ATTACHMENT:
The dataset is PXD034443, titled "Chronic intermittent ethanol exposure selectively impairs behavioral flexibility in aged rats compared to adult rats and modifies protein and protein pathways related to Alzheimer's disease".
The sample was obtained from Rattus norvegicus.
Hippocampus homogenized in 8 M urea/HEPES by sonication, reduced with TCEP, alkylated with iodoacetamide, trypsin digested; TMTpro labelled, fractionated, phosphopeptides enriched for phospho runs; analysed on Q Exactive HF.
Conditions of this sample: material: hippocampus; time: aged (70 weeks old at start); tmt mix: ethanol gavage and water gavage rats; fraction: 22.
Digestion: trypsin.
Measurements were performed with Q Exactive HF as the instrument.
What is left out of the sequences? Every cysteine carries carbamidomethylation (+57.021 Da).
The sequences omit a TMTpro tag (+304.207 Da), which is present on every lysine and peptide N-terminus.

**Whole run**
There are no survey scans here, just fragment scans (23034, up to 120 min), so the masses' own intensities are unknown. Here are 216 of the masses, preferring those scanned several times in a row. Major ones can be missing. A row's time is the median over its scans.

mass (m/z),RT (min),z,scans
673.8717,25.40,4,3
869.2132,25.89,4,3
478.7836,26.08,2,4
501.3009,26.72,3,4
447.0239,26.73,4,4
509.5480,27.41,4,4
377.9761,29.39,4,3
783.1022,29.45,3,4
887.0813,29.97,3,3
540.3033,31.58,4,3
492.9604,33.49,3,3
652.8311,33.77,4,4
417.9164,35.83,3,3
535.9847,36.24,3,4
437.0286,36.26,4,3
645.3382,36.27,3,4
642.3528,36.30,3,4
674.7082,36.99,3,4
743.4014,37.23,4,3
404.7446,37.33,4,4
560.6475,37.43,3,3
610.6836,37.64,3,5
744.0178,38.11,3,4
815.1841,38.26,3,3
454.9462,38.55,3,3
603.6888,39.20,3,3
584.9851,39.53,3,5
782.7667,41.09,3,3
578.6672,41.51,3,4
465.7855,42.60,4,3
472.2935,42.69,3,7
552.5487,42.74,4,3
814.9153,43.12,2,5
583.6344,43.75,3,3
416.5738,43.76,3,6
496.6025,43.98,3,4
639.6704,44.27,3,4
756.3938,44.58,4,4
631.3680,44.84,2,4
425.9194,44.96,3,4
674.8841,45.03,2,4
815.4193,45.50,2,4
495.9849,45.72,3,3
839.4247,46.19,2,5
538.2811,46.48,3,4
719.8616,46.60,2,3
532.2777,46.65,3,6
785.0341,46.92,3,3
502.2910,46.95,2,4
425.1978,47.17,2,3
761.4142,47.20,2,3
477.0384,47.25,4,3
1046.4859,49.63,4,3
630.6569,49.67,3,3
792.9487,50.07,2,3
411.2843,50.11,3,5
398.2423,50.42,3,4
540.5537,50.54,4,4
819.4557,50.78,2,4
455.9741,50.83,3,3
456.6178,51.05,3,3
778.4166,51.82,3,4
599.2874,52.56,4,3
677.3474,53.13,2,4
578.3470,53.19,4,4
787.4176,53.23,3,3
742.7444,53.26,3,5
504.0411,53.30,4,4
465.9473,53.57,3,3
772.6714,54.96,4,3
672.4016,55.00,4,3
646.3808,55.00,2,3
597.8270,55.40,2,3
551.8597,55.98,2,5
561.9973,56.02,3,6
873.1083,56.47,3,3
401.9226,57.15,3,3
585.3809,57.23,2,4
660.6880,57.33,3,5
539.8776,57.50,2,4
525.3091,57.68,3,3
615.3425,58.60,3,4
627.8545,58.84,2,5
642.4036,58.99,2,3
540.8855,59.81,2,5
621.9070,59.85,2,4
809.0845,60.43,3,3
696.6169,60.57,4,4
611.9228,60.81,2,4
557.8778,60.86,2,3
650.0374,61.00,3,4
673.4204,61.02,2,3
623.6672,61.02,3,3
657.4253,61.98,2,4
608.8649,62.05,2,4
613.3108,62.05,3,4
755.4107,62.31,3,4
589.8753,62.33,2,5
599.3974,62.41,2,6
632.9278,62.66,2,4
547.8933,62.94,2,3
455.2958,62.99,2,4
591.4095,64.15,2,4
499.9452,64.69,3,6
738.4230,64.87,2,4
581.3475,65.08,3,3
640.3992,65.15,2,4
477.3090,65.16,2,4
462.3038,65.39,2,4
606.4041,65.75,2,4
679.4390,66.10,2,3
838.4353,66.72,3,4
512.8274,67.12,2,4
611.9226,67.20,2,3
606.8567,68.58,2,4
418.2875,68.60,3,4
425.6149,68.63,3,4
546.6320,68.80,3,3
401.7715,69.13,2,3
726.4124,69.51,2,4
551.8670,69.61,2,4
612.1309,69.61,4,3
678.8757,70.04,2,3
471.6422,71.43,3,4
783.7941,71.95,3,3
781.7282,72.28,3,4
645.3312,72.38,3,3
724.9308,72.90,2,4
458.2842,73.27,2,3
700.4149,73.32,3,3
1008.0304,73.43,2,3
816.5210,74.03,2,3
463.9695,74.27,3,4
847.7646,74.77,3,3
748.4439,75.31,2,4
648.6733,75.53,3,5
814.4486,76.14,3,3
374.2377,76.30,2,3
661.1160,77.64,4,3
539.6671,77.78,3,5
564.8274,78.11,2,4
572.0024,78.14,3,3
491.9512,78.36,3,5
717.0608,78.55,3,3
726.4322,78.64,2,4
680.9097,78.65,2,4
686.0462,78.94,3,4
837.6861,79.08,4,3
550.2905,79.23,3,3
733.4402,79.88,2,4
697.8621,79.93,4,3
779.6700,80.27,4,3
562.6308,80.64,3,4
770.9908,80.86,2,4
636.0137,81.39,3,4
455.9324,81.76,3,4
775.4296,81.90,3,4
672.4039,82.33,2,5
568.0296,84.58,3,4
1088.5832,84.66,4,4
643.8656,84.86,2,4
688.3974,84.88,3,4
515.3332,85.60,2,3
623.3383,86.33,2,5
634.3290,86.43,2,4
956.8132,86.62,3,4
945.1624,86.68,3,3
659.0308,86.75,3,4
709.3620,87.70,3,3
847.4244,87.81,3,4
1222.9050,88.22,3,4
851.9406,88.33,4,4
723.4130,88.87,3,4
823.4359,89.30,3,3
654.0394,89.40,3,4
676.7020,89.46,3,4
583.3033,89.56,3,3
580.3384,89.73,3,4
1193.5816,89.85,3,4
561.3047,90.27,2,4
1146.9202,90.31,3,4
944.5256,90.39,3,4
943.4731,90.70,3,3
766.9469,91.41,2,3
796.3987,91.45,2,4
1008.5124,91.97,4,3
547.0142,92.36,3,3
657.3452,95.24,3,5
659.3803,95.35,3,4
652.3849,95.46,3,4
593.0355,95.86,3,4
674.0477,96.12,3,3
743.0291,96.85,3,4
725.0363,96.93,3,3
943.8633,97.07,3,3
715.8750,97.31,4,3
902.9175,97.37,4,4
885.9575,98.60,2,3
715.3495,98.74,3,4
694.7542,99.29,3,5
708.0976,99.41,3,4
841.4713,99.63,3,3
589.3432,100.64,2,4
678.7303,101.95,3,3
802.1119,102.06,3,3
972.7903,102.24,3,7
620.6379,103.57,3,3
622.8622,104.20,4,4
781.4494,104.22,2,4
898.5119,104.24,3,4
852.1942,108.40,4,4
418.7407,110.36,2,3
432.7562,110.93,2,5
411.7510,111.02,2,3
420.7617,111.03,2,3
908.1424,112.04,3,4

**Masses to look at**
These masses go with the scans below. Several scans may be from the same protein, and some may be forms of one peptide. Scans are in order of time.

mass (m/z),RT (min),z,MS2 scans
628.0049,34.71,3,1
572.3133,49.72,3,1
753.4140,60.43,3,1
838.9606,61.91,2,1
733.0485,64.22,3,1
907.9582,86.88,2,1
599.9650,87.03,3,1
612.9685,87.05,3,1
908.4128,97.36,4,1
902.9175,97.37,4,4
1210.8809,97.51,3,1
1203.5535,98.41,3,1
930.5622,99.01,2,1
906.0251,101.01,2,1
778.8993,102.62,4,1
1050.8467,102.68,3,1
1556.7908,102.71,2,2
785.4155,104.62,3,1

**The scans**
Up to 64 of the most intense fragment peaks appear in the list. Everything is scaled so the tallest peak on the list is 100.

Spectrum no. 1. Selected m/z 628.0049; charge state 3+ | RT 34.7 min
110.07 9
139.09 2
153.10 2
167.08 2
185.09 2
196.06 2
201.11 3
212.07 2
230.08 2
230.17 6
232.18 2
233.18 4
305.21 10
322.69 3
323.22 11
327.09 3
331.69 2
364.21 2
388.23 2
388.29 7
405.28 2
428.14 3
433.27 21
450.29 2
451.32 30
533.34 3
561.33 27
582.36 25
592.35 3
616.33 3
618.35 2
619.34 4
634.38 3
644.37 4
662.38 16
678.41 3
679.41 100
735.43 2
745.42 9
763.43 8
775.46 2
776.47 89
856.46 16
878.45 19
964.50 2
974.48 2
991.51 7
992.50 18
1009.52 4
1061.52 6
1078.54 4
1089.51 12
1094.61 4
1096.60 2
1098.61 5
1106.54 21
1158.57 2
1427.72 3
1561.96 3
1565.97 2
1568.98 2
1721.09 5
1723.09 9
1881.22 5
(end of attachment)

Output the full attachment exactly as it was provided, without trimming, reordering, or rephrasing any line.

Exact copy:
The dataset is PXD034443, titled "Chronic intermittent ethanol exposure selectively impairs behavioral flexibility in aged rats compared to adult rats and modifies protein and protein pathways related to Alzheimer's disease".
The sample was obtained from Rattus norvegicus.
Hippocampus homogenized in 8 M urea/HEPES by sonication, reduced with TCEP, alkylated with iodoacetamide, trypsin digested; TMTpro labelled, fractionated, phosphopeptides enriched for phospho runs; analysed on Q Exactive HF.
Conditions of this sample: material: hippocampus; time: aged (70 weeks old at start); tmt mix: ethanol gavage and water gavage rats; fraction: 22.
Digestion: trypsin.
Measurements were performed with Q Exactive HF as the instrument.
What is left out of the sequences? Every cysteine carries carbamidomethylation (+57.021 Da).
The sequences omit a TMTpro tag (+304.207 Da), which is present on every lysine and peptide N-terminus.

**Whole run**
There are no survey scans here, just fragment scans (23034, up to 120 min), so the masses' own intensities are unknown. Here are 216 of the masses, preferring those scanned several times in a row. Major ones can be missing. A row's time is the median over its scans.

mass (m/z),RT (min),z,scans
673.8717,25.40,4,3
869.2132,25.89,4,3
478.7836,26.08,2,4
501.3009,26.72,3,4
447.0239,26.73,4,4
509.5480,27.41,4,4
377.9761,29.39,4,3
783.1022,29.45,3,4
887.0813,29.97,3,3
540.3033,31.58,4,3
492.9604,33.49,3,3
652.8311,33.77,4,4
417.9164,35.83,3,3
535.9847,36.24,3,4
437.0286,36.26,4,3
645.3382,36.27,3,4
642.3528,36.30,3,4
674.7082,36.99,3,4
743.4014,37.23,4,3
404.7446,37.33,4,4
560.6475,37.43,3,3
610.6836,37.64,3,5
744.0178,38.11,3,4
815.1841,38.26,3,3
454.9462,38.55,3,3
603.6888,39.20,3,3
584.9851,39.53,3,5
782.7667,41.09,3,3
578.6672,41.51,3,4
465.7855,42.60,4,3
472.2935,42.69,3,7
552.5487,42.74,4,3
814.9153,43.12,2,5
583.6344,43.75,3,3
416.5738,43.76,3,6
496.6025,43.98,3,4
639.6704,44.27,3,4
756.3938,44.58,4,4
631.3680,44.84,2,4
425.9194,44.96,3,4
674.8841,45.03,2,4
815.4193,45.50,2,4
495.9849,45.72,3,3
839.4247,46.19,2,5
538.2811,46.48,3,4
719.8616,46.60,2,3
532.2777,46.65,3,6
785.0341,46.92,3,3
502.2910,46.95,2,4
425.1978,47.17,2,3
761.4142,47.20,2,3
477.0384,47.25,4,3
1046.4859,49.63,4,3
630.6569,49.67,3,3
792.9487,50.07,2,3
411.2843,50.11,3,5
398.2423,50.42,3,4
540.5537,50.54,4,4
819.4557,50.78,2,4
455.9741,50.83,3,3
456.6178,51.05,3,3
778.4166,51.82,3,4
599.2874,52.56,4,3
677.3474,53.13,2,4
578.3470,53.19,4,4
787.4176,53.23,3,3
742.7444,53.26,3,5
504.0411,53.30,4,4
465.9473,53.57,3,3
772.6714,54.96,4,3
672.4016,55.00,4,3
646.3808,55.00,2,3
597.8270,55.40,2,3
551.8597,55.98,2,5
561.9973,56.02,3,6
873.1083,56.47,3,3
401.9226,57.15,3,3
585.3809,57.23,2,4
660.6880,57.33,3,5
539.8776,57.50,2,4
525.3091,57.68,3,3
615.3425,58.60,3,4
627.8545,58.84,2,5
642.4036,58.99,2,3
540.8855,59.81,2,5
621.9070,59.85,2,4
809.0845,60.43,3,3
696.6169,60.57,4,4
611.9228,60.81,2,4
557.8778,60.86,2,3
650.0374,61.00,3,4
673.4204,61.02,2,3
623.6672,61.02,3,3
657.4253,61.98,2,4
608.8649,62.05,2,4
613.3108,62.05,3,4
755.4107,62.31,3,4
589.8753,62.33,2,5
599.3974,62.41,2,6
632.9278,62.66,2,4
547.8933,62.94,2,3
455.2958,62.99,2,4
591.4095,64.15,2,4
499.9452,64.69,3,6
738.4230,64.87,2,4
581.3475,65.08,3,3
640.3992,65.15,2,4
477.3090,65.16,2,4
462.3038,65.39,2,4
606.4041,65.75,2,4
679.4390,66.10,2,3
838.4353,66.72,3,4
512.8274,67.12,2,4
611.9226,67.20,2,3
606.8567,68.58,2,4
418.2875,68.60,3,4
425.6149,68.63,3,4
546.6320,68.80,3,3
401.7715,69.13,2,3
726.4124,69.51,2,4
551.8670,69.61,2,4
612.1309,69.61,4,3
678.8757,70.04,2,3
471.6422,71.43,3,4
783.7941,71.95,3,3
781.7282,72.28,3,4
645.3312,72.38,3,3
724.9308,72.90,2,4
458.2842,73.27,2,3
700.4149,73.32,3,3
1008.0304,73.43,2,3
816.5210,74.03,2,3
463.9695,74.27,3,4
847.7646,74.77,3,3
748.4439,75.31,2,4
648.6733,75.53,3,5
814.4486,76.14,3,3
374.2377,76.30,2,3
661.1160,77.64,4,3
539.6671,77.78,3,5
564.8274,78.11,2,4
572.0024,78.14,3,3
491.9512,78.36,3,5
717.0608,78.55,3,3
726.4322,78.64,2,4
680.9097,78.65,2,4
686.0462,78.94,3,4
837.6861,79.08,4,3
550.2905,79.23,3,3
733.4402,79.88,2,4
697.8621,79.93,4,3
779.6700,80.27,4,3
562.6308,80.64,3,4
770.9908,80.86,2,4
636.0137,81.39,3,4
455.9324,81.76,3,4
775.4296,81.90,3,4
672.4039,82.33,2,5
568.0296,84.58,3,4
1088.5832,84.66,4,4
643.8656,84.86,2,4
688.3974,84.88,3,4
515.3332,85.60,2,3
623.3383,86.33,2,5
634.3290,86.43,2,4
956.8132,86.62,3,4
945.1624,86.68,3,3
659.0308,86.75,3,4
709.3620,87.70,3,3
847.4244,87.81,3,4
1222.9050,88.22,3,4
851.9406,88.33,4,4
723.4130,88.87,3,4
823.4359,89.30,3,3
654.0394,89.40,3,4
676.7020,89.46,3,4
583.3033,89.56,3,3
580.3384,89.73,3,4
1193.5816,89.85,3,4
561.3047,90.27,2,4
1146.9202,90.31,3,4
944.5256,90.39,3,4
943.4731,90.70,3,3
766.9469,91.41,2,3
796.3987,91.45,2,4
1008.5124,91.97,4,3
547.0142,92.36,3,3
657.3452,95.24,3,5
659.3803,95.35,3,4
652.3849,95.46,3,4
593.0355,95.86,3,4
674.0477,96.12,3,3
743.0291,96.85,3,4
725.0363,96.93,3,3
943.8633,97.07,3,3
715.8750,97.31,4,3
902.9175,97.37,4,4
885.9575,98.60,2,3
715.3495,98.74,3,4
694.7542,99.29,3,5
708.0976,99.41,3,4
841.4713,99.63,3,3
589.3432,100.64,2,4
678.7303,101.95,3,3
802.1119,102.06,3,3
972.7903,102.24,3,7
620.6379,103.57,3,3
622.8622,104.20,4,4
781.4494,104.22,2,4
898.5119,104.24,3,4
852.1942,108.40,4,4
418.7407,110.36,2,3
432.7562,110.93,2,5
411.7510,111.02,2,3
420.7617,111.03,2,3
908.1424,112.04,3,4

**Masses to look at**
These masses go with the scans below. Several scans may be from the same protein, and some may be forms of one peptide. Scans are in order of time.

mass (m/z),RT (min),z,MS2 scans
628.0049,34.71,3,1
572.3133,49.72,3,1
753.4140,60.43,3,1
838.9606,61.91,2,1
733.0485,64.22,3,1
907.9582,86.88,2,1
599.9650,87.03,3,1
612.9685,87.05,3,1
908.4128,97.36,4,1
902.9175,97.37,4,4
1210.8809,97.51,3,1
1203.5535,98.41,3,1
930.5622,99.01,2,1
906.0251,101.01,2,1
778.8993,102.62,4,1
1050.8467,102.68,3,1
1556.7908,102.71,2,2
785.4155,104.62,3,1

**The scans**
Up to 64 of the most intense fragment peaks appear in the list. Everything is scaled so the tallest peak on the list is 100.

Spectrum no. 1. Selected m/z 628.0049; charge state 3+ | RT 34.7 min
110.07 9
139.09 2
153.10 2
167.08 2
185.09 2
196.06 2
201.11 3
212.07 2
230.08 2
230.17 6
232.18 2
233.18 4
305.21 10
322.69 3
323.22 11
327.09 3
331.69 2
364.21 2
388.23 2
388.29 7
405.28 2
428.14 3
433.27 21
450.29 2
451.32 30
533.34 3
561.33 27
582.36 25
592.35 3
616.33 3
618.35 2
619.34 4
634.38 3
644.37 4
662.38 16
678.41 3
679.41 100
735.43 2
745.42 9
763.43 8
775.46 2
776.47 89
856.46 16
878.45 19
964.50 2
974.48 2
991.51 7
992.50 18
1009.52 4
1061.52 6
1078.54 4
1089.51 12
1094.61 4
1096.60 2
1098.61 5
1106.54 21
1158.57 2
1427.72 3
1561.96 3
1565.97 2
1568.98 2
1721.09 5
1723.09 9
1881.22 5